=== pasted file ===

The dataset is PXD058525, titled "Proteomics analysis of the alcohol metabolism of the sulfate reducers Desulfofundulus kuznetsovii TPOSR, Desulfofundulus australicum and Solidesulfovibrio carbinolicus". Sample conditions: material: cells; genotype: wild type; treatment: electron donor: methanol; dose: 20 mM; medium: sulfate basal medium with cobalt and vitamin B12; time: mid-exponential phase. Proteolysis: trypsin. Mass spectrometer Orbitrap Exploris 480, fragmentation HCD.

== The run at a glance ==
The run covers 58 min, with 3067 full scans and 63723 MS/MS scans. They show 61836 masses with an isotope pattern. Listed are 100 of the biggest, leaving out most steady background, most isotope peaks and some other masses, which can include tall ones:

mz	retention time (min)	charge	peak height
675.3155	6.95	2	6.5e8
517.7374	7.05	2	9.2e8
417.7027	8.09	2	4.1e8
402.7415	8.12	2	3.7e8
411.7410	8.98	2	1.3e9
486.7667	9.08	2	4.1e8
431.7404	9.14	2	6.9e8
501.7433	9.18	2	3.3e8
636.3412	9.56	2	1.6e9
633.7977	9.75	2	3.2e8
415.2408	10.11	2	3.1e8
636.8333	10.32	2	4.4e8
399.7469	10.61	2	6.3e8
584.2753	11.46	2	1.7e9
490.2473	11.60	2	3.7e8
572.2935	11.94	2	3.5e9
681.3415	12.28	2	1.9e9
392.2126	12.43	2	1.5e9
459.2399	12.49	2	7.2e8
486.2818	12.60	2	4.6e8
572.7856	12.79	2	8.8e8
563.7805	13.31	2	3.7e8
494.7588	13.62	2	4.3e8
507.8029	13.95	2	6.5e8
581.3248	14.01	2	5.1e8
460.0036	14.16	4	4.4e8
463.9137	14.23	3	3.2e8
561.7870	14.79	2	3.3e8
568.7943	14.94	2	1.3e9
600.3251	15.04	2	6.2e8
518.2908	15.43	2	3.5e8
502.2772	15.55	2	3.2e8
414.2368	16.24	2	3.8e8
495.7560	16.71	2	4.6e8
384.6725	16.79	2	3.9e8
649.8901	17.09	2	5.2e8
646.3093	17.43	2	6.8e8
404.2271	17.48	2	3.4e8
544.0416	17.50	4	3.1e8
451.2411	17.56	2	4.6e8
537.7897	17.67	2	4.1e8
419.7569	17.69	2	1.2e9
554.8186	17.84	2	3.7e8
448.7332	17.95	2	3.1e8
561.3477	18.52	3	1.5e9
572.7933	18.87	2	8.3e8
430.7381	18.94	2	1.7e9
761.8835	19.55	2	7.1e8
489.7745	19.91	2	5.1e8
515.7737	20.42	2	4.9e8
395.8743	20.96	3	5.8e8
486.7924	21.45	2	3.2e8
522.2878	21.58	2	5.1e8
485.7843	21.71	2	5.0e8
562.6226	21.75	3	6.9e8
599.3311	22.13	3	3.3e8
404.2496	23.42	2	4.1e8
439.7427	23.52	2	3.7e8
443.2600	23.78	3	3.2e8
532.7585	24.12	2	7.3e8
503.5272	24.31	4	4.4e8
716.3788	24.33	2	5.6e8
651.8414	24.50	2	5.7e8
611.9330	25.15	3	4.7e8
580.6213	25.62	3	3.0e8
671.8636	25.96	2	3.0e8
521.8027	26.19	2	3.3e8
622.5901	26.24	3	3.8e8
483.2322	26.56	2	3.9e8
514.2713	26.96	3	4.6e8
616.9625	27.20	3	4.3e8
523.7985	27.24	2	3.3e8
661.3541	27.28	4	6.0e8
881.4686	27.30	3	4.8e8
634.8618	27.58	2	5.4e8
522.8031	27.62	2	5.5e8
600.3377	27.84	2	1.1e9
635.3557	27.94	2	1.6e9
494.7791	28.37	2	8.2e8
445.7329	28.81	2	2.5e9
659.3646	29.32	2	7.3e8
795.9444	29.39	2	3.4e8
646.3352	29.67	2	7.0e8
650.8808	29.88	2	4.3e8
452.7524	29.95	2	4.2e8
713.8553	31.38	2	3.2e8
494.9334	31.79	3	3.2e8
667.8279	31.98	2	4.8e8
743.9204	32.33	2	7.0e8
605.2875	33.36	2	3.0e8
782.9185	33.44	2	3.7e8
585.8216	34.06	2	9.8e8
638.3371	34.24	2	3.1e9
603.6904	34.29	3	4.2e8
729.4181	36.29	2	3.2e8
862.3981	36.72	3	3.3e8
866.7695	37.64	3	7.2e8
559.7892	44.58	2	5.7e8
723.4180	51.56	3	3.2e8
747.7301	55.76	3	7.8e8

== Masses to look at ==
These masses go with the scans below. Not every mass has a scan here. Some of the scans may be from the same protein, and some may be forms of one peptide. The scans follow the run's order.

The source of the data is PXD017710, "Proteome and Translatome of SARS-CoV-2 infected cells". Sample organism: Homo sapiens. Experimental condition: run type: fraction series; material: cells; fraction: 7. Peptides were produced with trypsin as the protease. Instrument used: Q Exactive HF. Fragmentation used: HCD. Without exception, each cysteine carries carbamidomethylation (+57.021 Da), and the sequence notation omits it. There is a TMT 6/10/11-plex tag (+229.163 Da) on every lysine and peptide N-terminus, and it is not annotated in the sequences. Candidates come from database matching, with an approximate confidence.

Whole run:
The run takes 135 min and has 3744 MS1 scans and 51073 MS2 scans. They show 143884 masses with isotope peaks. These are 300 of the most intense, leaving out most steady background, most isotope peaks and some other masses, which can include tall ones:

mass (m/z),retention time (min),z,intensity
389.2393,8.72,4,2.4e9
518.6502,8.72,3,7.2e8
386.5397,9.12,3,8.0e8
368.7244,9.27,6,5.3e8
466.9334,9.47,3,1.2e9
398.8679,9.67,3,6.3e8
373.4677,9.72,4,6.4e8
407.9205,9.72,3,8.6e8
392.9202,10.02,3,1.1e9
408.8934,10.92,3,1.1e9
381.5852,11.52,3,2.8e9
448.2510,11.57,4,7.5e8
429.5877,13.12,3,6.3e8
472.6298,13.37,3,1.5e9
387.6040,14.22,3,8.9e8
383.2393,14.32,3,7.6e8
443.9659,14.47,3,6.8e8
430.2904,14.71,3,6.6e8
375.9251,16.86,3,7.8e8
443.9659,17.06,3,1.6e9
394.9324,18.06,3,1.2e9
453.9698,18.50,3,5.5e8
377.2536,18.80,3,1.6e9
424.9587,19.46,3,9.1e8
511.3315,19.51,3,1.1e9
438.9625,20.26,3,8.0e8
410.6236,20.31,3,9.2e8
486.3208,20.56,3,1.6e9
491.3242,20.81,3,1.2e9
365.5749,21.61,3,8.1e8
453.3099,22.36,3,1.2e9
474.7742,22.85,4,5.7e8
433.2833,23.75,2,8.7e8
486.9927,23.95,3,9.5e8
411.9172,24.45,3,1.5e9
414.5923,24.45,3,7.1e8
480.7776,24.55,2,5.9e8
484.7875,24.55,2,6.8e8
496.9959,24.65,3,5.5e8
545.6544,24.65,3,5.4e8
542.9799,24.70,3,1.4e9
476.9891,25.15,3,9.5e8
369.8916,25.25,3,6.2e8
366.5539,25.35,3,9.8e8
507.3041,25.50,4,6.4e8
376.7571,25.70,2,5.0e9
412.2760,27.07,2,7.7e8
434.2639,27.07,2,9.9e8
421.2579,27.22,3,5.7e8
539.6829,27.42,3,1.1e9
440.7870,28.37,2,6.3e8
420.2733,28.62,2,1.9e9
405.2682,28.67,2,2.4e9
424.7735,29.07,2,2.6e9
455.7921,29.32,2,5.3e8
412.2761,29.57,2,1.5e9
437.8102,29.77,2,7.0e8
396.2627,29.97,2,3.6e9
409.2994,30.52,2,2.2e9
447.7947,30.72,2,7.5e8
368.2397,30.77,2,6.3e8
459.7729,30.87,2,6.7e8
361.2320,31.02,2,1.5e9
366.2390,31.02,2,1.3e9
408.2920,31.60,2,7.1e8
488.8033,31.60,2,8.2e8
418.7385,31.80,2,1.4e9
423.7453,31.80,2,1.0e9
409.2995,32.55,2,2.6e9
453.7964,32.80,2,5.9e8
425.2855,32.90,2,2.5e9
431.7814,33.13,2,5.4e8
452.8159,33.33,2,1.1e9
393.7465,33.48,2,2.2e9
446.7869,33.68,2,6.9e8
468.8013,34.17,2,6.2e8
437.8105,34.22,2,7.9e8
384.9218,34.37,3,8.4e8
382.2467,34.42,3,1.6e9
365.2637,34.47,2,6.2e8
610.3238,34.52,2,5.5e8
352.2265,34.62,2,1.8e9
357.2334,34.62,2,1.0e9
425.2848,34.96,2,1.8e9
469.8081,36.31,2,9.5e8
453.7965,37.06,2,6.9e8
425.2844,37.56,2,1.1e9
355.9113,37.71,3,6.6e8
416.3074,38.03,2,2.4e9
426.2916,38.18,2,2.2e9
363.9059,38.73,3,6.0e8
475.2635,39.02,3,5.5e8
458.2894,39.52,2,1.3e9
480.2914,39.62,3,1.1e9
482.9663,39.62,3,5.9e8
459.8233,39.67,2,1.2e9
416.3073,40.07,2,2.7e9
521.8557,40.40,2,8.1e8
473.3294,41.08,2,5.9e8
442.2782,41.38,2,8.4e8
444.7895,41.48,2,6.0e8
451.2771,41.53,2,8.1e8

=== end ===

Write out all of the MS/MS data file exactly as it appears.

The dataset is PXD058525, titled "Proteomics analysis of the alcohol metabolism of the sulfate reducers Desulfofundulus kuznetsovii TPOSR, Desulfofundulus australicum and Solidesulfovibrio carbinolicus". Sample conditions: material: cells; genotype: wild type; treatment: electron donor: methanol; dose: 20 mM; medium: sulfate basal medium with cobalt and vitamin B12; time: mid-exponential phase. Proteolysis: trypsin. Mass spectrometer Orbitrap Exploris 480, fragmentation HCD.

== The run at a glance ==
The run covers 58 min, with 3067 full scans and 63723 MS/MS scans. They show 61836 masses with an isotope pattern. Listed are 100 of the biggest, leaving out most steady background, most isotope peaks and some other masses, which can include tall ones:

mz	retention time (min)	charge	peak height
675.3155	6.95	2	6.5e8
517.7374	7.05	2	9.2e8
417.7027	8.09	2	4.1e8
402.7415	8.12	2	3.7e8
411.7410	8.98	2	1.3e9
486.7667	9.08	2	4.1e8
431.7404	9.14	2	6.9e8
501.7433	9.18	2	3.3e8
636.3412	9.56	2	1.6e9
633.7977	9.75	2	3.2e8
415.2408	10.11	2	3.1e8
636.8333	10.32	2	4.4e8
399.7469	10.61	2	6.3e8
584.2753	11.46	2	1.7e9
490.2473	11.60	2	3.7e8
572.2935	11.94	2	3.5e9
681.3415	12.28	2	1.9e9
392.2126	12.43	2	1.5e9
459.2399	12.49	2	7.2e8
486.2818	12.60	2	4.6e8
572.7856	12.79	2	8.8e8
563.7805	13.31	2	3.7e8
494.7588	13.62	2	4.3e8
507.8029	13.95	2	6.5e8
581.3248	14.01	2	5.1e8
460.0036	14.16	4	4.4e8
463.9137	14.23	3	3.2e8
561.7870	14.79	2	3.3e8
568.7943	14.94	2	1.3e9
600.3251	15.04	2	6.2e8
518.2908	15.43	2	3.5e8
502.2772	15.55	2	3.2e8
414.2368	16.24	2	3.8e8
495.7560	16.71	2	4.6e8
384.6725	16.79	2	3.9e8
649.8901	17.09	2	5.2e8
646.3093	17.43	2	6.8e8
404.2271	17.48	2	3.4e8
544.0416	17.50	4	3.1e8
451.2411	17.56	2	4.6e8
537.7897	17.67	2	4.1e8
419.7569	17.69	2	1.2e9
554.8186	17.84	2	3.7e8
448.7332	17.95	2	3.1e8
561.3477	18.52	3	1.5e9
572.7933	18.87	2	8.3e8
430.7381	18.94	2	1.7e9
761.8835	19.55	2	7.1e8
489.7745	19.91	2	5.1e8
515.7737	20.42	2	4.9e8
395.8743	20.96	3	5.8e8
486.7924	21.45	2	3.2e8
522.2878	21.58	2	5.1e8
485.7843	21.71	2	5.0e8
562.6226	21.75	3	6.9e8
599.3311	22.13	3	3.3e8
404.2496	23.42	2	4.1e8
439.7427	23.52	2	3.7e8
443.2600	23.78	3	3.2e8
532.7585	24.12	2	7.3e8
503.5272	24.31	4	4.4e8
716.3788	24.33	2	5.6e8
651.8414	24.50	2	5.7e8
611.9330	25.15	3	4.7e8
580.6213	25.62	3	3.0e8
671.8636	25.96	2	3.0e8
521.8027	26.19	2	3.3e8
622.5901	26.24	3	3.8e8
483.2322	26.56	2	3.9e8
514.2713	26.96	3	4.6e8
616.9625	27.20	3	4.3e8
523.7985	27.24	2	3.3e8
661.3541	27.28	4	6.0e8
881.4686	27.30	3	4.8e8
634.8618	27.58	2	5.4e8
522.8031	27.62	2	5.5e8
600.3377	27.84	2	1.1e9
635.3557	27.94	2	1.6e9
494.7791	28.37	2	8.2e8
445.7329	28.81	2	2.5e9
659.3646	29.32	2	7.3e8
795.9444	29.39	2	3.4e8
646.3352	29.67	2	7.0e8
650.8808	29.88	2	4.3e8
452.7524	29.95	2	4.2e8
713.8553	31.38	2	3.2e8
494.9334	31.79	3	3.2e8
667.8279	31.98	2	4.8e8
743.9204	32.33	2	7.0e8
605.2875	33.36	2	3.0e8
782.9185	33.44	2	3.7e8
585.8216	34.06	2	9.8e8
638.3371	34.24	2	3.1e9
603.6904	34.29	3	4.2e8
729.4181	36.29	2	3.2e8
862.3981	36.72	3	3.3e8
866.7695	37.64	3	7.2e8
559.7892	44.58	2	5.7e8
723.4180	51.56	3	3.2e8
747.7301	55.76	3	7.8e8

== Masses to look at ==
These masses go with the scans below. Not every mass has a scan here. Some of the scans may be from the same protein, and some may be forms of one peptide. The scans follow the run's order.

The source of the data is PXD017710, "Proteome and Translatome of SARS-CoV-2 infected cells". Sample organism: Homo sapiens. Experimental condition: run type: fraction series; material: cells; fraction: 7. Peptides were produced with trypsin as the protease. Instrument used: Q Exactive HF. Fragmentation used: HCD. Without exception, each cysteine carries carbamidomethylation (+57.021 Da), and the sequence notation omits it. There is a TMT 6/10/11-plex tag (+229.163 Da) on every lysine and peptide N-terminus, and it is not annotated in the sequences. Candidates come from database matching, with an approximate confidence.

Whole run:
The run takes 135 min and has 3744 MS1 scans and 51073 MS2 scans. They show 143884 masses with isotope peaks. These are 300 of the most intense, leaving out most steady background, most isotope peaks and some other masses, which can include tall ones:

mass (m/z),retention time (min),z,intensity
389.2393,8.72,4,2.4e9
518.6502,8.72,3,7.2e8
386.5397,9.12,3,8.0e8
368.7244,9.27,6,5.3e8
466.9334,9.47,3,1.2e9
398.8679,9.67,3,6.3e8
373.4677,9.72,4,6.4e8
407.9205,9.72,3,8.6e8
392.9202,10.02,3,1.1e9
408.8934,10.92,3,1.1e9
381.5852,11.52,3,2.8e9
448.2510,11.57,4,7.5e8
429.5877,13.12,3,6.3e8
472.6298,13.37,3,1.5e9
387.6040,14.22,3,8.9e8
383.2393,14.32,3,7.6e8
443.9659,14.47,3,6.8e8
430.2904,14.71,3,6.6e8
375.9251,16.86,3,7.8e8
443.9659,17.06,3,1.6e9
394.9324,18.06,3,1.2e9
453.9698,18.50,3,5.5e8
377.2536,18.80,3,1.6e9
424.9587,19.46,3,9.1e8
511.3315,19.51,3,1.1e9
438.9625,20.26,3,8.0e8
410.6236,20.31,3,9.2e8
486.3208,20.56,3,1.6e9
491.3242,20.81,3,1.2e9
365.5749,21.61,3,8.1e8
453.3099,22.36,3,1.2e9
474.7742,22.85,4,5.7e8
433.2833,23.75,2,8.7e8
486.9927,23.95,3,9.5e8
411.9172,24.45,3,1.5e9
414.5923,24.45,3,7.1e8
480.7776,24.55,2,5.9e8
484.7875,24.55,2,6.8e8
496.9959,24.65,3,5.5e8
545.6544,24.65,3,5.4e8
542.9799,24.70,3,1.4e9
476.9891,25.15,3,9.5e8
369.8916,25.25,3,6.2e8
366.5539,25.35,3,9.8e8
507.3041,25.50,4,6.4e8
376.7571,25.70,2,5.0e9
412.2760,27.07,2,7.7e8
434.2639,27.07,2,9.9e8
421.2579,27.22,3,5.7e8
539.6829,27.42,3,1.1e9
440.7870,28.37,2,6.3e8
420.2733,28.62,2,1.9e9
405.2682,28.67,2,2.4e9
424.7735,29.07,2,2.6e9
455.7921,29.32,2,5.3e8
412.2761,29.57,2,1.5e9
437.8102,29.77,2,7.0e8
396.2627,29.97,2,3.6e9
409.2994,30.52,2,2.2e9
447.7947,30.72,2,7.5e8
368.2397,30.77,2,6.3e8
459.7729,30.87,2,6.7e8
361.2320,31.02,2,1.5e9
366.2390,31.02,2,1.3e9
408.2920,31.60,2,7.1e8
488.8033,31.60,2,8.2e8
418.7385,31.80,2,1.4e9
423.7453,31.80,2,1.0e9
409.2995,32.55,2,2.6e9
453.7964,32.80,2,5.9e8
425.2855,32.90,2,2.5e9
431.7814,33.13,2,5.4e8
452.8159,33.33,2,1.1e9
393.7465,33.48,2,2.2e9
446.7869,33.68,2,6.9e8
468.8013,34.17,2,6.2e8
437.8105,34.22,2,7.9e8
384.9218,34.37,3,8.4e8
382.2467,34.42,3,1.6e9
365.2637,34.47,2,6.2e8
610.3238,34.52,2,5.5e8
352.2265,34.62,2,1.8e9
357.2334,34.62,2,1.0e9
425.2848,34.96,2,1.8e9
469.8081,36.31,2,9.5e8
453.7965,37.06,2,6.9e8
425.2844,37.56,2,1.1e9
355.9113,37.71,3,6.6e8
416.3074,38.03,2,2.4e9
426.2916,38.18,2,2.2e9
363.9059,38.73,3,6.0e8
475.2635,39.02,3,5.5e8
458.2894,39.52,2,1.3e9
480.2914,39.62,3,1.1e9
482.9663,39.62,3,5.9e8
459.8233,39.67,2,1.2e9
416.3073,40.07,2,2.7e9
521.8557,40.40,2,8.1e8
473.3294,41.08,2,5.9e8
442.2782,41.38,2,8.4e8
444.7895,41.48,2,6.0e8
451.2771,41.53,2,8.1e8